Death by suicide in the US is currently at its highest rate in 15 years. Emerging evidence indicates that one component of anxiety sensitivity (AS), specifically cognitive concerns (ASCC) is a risk factor for elevated suicidality. ASCC refers to fear of arousal leading to mental incapacitation. ASCC is associated with suicidal ideation (SI) in a wide variety of populations including patients with post-traumatic stress disorder, air force cadets, and cigarette smokers. A separate line of study has revealed that AS is malleable through cognitive-behavioral interventions. Moreover, these effects can be achieved through brief computerized interventions and the benefits appear to be maintained over several years. However, current AS reduction protocols focus almost exclusively on the physical concerns facet of AS (i.e., arousal leading to physical catastrophe). There are several reasons why ASCC may represent a distinct construct from physical AS and thus warrant a specific intervention. First, ASCC are most closely associated with depression, whereas, AS physical concerns are more associated with anxiety conditions such as panic disorder. Second, individuals with elevated ASCC show elevated SI, whereas individuals with elevated AS physical concerns show reduced SI. Therefore, the effects of previous AS interventions may not be relevant to reducing SI and a targeted ASCC intervention is needed. The proposed study was designed to provide incremental training to the PI in psychophysiological assessment [specifically electroencephalogram/event related potential (EEG/ERP)], suicidology, and designing/executing a clinical trial. Learning EEG will allow for multilevel assessment in line with NIMH's Research Domain Criteria (RDoC) initiative and suicide is an urgent major public health burden. In the proposed study, approximately 60 individuals with elevated ASCC and SI will be randomized to receive either a recently developed one-session active ASCC intervention or a healthy living control intervention. The first specific aim of the project is to determine if ASCC can be reduced among a sample with elevated SI via this brief ASCC intervention. The next specific aim is to examine if high and low ASCC individuals show differential fear-specific event related potentials (ERP) to an emotional stroop task featuring ASCC threatening phrases using EEG measurement. To address this specific aim we will also recruit 15 individuals with absent/minimal ASCC. A related aim is to assess if the computerized intervention leads to reduced AN380 and P1 ERPs post-intervention (which have shown to differentiate high versus low AS individuals in previous work).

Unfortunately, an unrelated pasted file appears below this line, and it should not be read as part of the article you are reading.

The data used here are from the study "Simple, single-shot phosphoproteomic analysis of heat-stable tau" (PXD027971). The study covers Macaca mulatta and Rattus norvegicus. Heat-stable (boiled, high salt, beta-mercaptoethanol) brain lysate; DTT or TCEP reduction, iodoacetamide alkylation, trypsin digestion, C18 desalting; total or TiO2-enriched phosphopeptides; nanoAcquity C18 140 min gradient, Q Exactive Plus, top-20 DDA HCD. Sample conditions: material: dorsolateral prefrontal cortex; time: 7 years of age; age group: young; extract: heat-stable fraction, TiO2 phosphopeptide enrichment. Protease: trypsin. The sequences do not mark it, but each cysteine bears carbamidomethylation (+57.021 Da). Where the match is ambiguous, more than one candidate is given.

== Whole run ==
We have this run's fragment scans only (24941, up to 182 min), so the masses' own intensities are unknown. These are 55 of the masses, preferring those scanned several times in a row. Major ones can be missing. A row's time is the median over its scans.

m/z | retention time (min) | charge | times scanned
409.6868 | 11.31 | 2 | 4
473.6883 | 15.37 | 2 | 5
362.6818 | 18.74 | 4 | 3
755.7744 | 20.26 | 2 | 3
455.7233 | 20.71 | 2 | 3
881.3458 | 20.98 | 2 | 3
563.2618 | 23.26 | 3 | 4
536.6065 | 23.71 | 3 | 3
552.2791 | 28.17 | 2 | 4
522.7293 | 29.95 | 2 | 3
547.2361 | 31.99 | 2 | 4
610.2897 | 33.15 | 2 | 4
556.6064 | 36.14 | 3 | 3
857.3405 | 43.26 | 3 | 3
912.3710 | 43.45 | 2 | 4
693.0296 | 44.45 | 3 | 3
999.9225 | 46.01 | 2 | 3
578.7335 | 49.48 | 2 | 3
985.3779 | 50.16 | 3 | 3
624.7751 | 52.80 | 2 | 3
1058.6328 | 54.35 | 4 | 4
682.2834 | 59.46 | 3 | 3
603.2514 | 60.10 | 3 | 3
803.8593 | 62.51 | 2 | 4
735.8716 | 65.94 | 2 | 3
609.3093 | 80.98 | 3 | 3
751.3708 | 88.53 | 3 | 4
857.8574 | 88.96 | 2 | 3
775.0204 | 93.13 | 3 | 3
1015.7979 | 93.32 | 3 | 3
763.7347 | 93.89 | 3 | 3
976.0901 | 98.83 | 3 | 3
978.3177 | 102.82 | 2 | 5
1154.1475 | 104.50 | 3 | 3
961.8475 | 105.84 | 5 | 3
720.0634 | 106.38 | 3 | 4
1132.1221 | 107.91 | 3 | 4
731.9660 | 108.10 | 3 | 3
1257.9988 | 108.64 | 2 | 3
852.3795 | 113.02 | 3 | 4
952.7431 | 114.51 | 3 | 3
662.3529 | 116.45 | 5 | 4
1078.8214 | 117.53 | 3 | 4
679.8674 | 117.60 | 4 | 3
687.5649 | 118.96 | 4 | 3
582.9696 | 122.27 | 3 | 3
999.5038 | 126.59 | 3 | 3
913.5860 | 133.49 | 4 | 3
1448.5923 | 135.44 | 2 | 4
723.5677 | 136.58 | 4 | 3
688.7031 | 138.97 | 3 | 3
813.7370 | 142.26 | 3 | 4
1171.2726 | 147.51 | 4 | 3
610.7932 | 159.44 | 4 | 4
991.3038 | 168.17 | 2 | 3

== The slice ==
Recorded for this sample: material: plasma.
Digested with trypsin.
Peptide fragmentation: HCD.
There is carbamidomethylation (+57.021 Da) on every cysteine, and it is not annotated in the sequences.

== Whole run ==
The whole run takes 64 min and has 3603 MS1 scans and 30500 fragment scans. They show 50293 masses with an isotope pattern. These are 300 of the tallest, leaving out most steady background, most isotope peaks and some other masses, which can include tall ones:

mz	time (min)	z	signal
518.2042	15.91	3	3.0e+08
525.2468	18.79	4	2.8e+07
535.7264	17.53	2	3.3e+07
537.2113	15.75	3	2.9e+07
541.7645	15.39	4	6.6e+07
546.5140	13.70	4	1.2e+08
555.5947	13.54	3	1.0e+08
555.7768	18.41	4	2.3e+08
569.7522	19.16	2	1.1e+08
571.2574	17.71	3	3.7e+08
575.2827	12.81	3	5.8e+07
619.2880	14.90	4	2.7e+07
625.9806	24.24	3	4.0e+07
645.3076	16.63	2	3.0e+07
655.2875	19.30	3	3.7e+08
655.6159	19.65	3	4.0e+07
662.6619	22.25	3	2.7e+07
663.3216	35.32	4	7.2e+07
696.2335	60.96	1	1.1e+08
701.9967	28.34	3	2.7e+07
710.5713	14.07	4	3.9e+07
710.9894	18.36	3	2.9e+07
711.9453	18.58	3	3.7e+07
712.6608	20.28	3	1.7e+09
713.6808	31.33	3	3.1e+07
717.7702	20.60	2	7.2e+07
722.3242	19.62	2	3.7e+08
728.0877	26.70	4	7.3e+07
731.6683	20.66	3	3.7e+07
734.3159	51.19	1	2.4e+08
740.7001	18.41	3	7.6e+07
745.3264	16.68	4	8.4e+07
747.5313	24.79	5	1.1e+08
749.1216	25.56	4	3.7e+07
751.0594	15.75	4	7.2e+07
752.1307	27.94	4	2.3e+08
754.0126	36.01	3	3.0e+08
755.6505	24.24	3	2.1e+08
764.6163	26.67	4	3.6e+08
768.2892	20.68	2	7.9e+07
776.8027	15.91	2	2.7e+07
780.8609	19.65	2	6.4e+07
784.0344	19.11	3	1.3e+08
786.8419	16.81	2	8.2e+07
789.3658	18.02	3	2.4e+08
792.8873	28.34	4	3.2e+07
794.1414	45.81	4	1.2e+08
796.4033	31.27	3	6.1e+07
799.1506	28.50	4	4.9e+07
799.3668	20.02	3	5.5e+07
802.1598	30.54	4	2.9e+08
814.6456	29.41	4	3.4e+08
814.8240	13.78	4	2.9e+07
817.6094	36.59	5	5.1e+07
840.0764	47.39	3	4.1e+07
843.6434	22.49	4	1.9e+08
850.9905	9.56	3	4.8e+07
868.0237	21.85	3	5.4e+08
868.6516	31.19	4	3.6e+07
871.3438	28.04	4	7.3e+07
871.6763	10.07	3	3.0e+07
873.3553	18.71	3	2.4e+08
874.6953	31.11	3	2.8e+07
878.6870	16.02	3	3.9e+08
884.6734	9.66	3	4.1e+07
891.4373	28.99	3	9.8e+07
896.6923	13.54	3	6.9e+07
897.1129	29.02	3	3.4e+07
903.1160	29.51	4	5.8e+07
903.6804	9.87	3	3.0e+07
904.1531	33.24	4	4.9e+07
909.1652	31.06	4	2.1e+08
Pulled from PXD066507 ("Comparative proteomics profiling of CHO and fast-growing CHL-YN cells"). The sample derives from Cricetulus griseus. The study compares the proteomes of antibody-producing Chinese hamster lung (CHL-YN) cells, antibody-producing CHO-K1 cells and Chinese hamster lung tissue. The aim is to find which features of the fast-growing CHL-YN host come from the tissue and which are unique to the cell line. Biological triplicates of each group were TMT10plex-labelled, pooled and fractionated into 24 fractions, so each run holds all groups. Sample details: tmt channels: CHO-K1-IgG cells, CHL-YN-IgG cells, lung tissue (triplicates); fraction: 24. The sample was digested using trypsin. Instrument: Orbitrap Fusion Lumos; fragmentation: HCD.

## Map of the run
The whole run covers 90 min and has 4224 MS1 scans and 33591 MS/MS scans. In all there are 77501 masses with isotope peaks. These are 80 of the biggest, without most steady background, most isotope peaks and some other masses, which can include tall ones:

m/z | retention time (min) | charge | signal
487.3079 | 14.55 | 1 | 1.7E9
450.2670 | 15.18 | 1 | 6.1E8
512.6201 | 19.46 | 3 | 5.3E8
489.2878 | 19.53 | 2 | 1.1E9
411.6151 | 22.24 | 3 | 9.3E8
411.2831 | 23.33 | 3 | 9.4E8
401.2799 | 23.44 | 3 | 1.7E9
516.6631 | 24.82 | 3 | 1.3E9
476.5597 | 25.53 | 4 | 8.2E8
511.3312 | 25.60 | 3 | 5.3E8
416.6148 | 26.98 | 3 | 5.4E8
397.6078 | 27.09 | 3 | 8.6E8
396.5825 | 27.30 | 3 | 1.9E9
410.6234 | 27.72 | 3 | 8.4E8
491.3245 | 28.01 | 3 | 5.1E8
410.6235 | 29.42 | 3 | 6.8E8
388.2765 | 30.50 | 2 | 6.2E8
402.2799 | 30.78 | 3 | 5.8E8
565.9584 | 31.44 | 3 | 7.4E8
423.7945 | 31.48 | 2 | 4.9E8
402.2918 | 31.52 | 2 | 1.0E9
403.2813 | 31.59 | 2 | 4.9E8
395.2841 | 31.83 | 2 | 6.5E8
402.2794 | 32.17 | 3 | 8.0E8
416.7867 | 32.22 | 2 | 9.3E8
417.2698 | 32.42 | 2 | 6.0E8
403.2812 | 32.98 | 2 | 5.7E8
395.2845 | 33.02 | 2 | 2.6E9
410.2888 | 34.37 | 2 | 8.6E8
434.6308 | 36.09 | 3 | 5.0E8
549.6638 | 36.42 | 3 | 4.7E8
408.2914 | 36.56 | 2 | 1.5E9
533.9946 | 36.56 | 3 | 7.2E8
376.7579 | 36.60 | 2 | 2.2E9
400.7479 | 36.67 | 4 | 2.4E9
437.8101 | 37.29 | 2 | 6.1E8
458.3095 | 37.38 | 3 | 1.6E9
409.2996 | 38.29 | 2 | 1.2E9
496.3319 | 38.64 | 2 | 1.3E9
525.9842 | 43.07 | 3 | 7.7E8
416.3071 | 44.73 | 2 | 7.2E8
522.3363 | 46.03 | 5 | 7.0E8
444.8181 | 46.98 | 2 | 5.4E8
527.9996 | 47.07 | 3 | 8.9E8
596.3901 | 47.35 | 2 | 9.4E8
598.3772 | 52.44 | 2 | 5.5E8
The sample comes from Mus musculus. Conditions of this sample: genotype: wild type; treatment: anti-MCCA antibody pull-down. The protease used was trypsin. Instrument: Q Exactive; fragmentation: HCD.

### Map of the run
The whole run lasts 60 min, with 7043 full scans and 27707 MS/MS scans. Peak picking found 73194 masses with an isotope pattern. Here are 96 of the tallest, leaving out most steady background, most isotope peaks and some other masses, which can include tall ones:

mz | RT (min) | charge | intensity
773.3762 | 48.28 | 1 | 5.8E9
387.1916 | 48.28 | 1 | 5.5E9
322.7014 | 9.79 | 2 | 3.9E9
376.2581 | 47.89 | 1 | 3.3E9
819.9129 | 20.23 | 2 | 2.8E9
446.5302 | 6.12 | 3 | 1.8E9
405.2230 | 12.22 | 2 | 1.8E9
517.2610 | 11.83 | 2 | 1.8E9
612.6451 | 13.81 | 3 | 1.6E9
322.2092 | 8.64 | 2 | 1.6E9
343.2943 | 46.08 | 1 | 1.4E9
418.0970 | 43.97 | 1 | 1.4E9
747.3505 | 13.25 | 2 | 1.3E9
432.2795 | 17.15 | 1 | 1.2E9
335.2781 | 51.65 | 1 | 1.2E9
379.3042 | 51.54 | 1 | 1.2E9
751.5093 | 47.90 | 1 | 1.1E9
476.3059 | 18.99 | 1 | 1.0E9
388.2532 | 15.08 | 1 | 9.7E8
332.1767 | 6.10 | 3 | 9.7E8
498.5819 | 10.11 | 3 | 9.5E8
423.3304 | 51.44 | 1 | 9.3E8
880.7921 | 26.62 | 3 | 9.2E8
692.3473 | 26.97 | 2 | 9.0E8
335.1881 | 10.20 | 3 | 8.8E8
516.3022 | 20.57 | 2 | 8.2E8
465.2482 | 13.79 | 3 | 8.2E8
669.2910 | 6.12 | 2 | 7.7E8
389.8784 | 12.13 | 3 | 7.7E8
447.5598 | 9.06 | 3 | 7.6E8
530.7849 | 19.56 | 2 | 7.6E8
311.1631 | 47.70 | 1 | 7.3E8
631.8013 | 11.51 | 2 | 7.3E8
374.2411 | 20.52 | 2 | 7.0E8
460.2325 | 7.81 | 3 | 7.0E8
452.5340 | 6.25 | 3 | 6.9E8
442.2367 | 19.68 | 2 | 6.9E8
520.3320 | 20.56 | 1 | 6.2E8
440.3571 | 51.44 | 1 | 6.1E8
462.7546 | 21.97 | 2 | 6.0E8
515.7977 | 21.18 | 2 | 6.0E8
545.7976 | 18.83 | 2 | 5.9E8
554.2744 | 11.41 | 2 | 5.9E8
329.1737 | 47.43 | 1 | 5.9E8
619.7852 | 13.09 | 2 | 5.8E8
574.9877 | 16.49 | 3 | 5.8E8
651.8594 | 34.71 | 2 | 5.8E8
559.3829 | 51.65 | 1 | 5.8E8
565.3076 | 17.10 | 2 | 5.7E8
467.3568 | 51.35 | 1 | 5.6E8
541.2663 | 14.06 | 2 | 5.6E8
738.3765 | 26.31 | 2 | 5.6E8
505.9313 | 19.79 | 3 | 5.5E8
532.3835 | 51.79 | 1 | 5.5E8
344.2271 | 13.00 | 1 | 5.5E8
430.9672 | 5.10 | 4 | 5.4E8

The third aim i s to determine whether this intervention leads to reduction in SI over time (one and four month follow ups).
The final aim i s to determine if reductions in ASCC mediate reductions in SI. By examining a brief treatment for ASCC in a sample with elevated SI, this study will provide critical knowledge regarding how to quickly and effectively reduce ASCC and potentially prevent/ameliorate SI.
This project is relevant to public health because it represents a novel approach to reducing suicide, a major public health concern that has been steadily increasing in recent years. Anxiety sensitivity cognitive concerns (ASCC) have been found to be associated with suicidality in a number of populations at elevated risk for death by suicide including: the military, cigarette smokers, individuals with post-traumatic stress disorder and individuals with HIV. This study proposes a one-session computerized ASCC intervention among individuals with elevated suicidal ideation [with post treatment change assessed by self-report and electroencephalogram/event related potential (EEG/ERP) methodology in line with NIMH's RDoC initiative] that could be a low-cost, highly portable solution to the growing problem of suicide.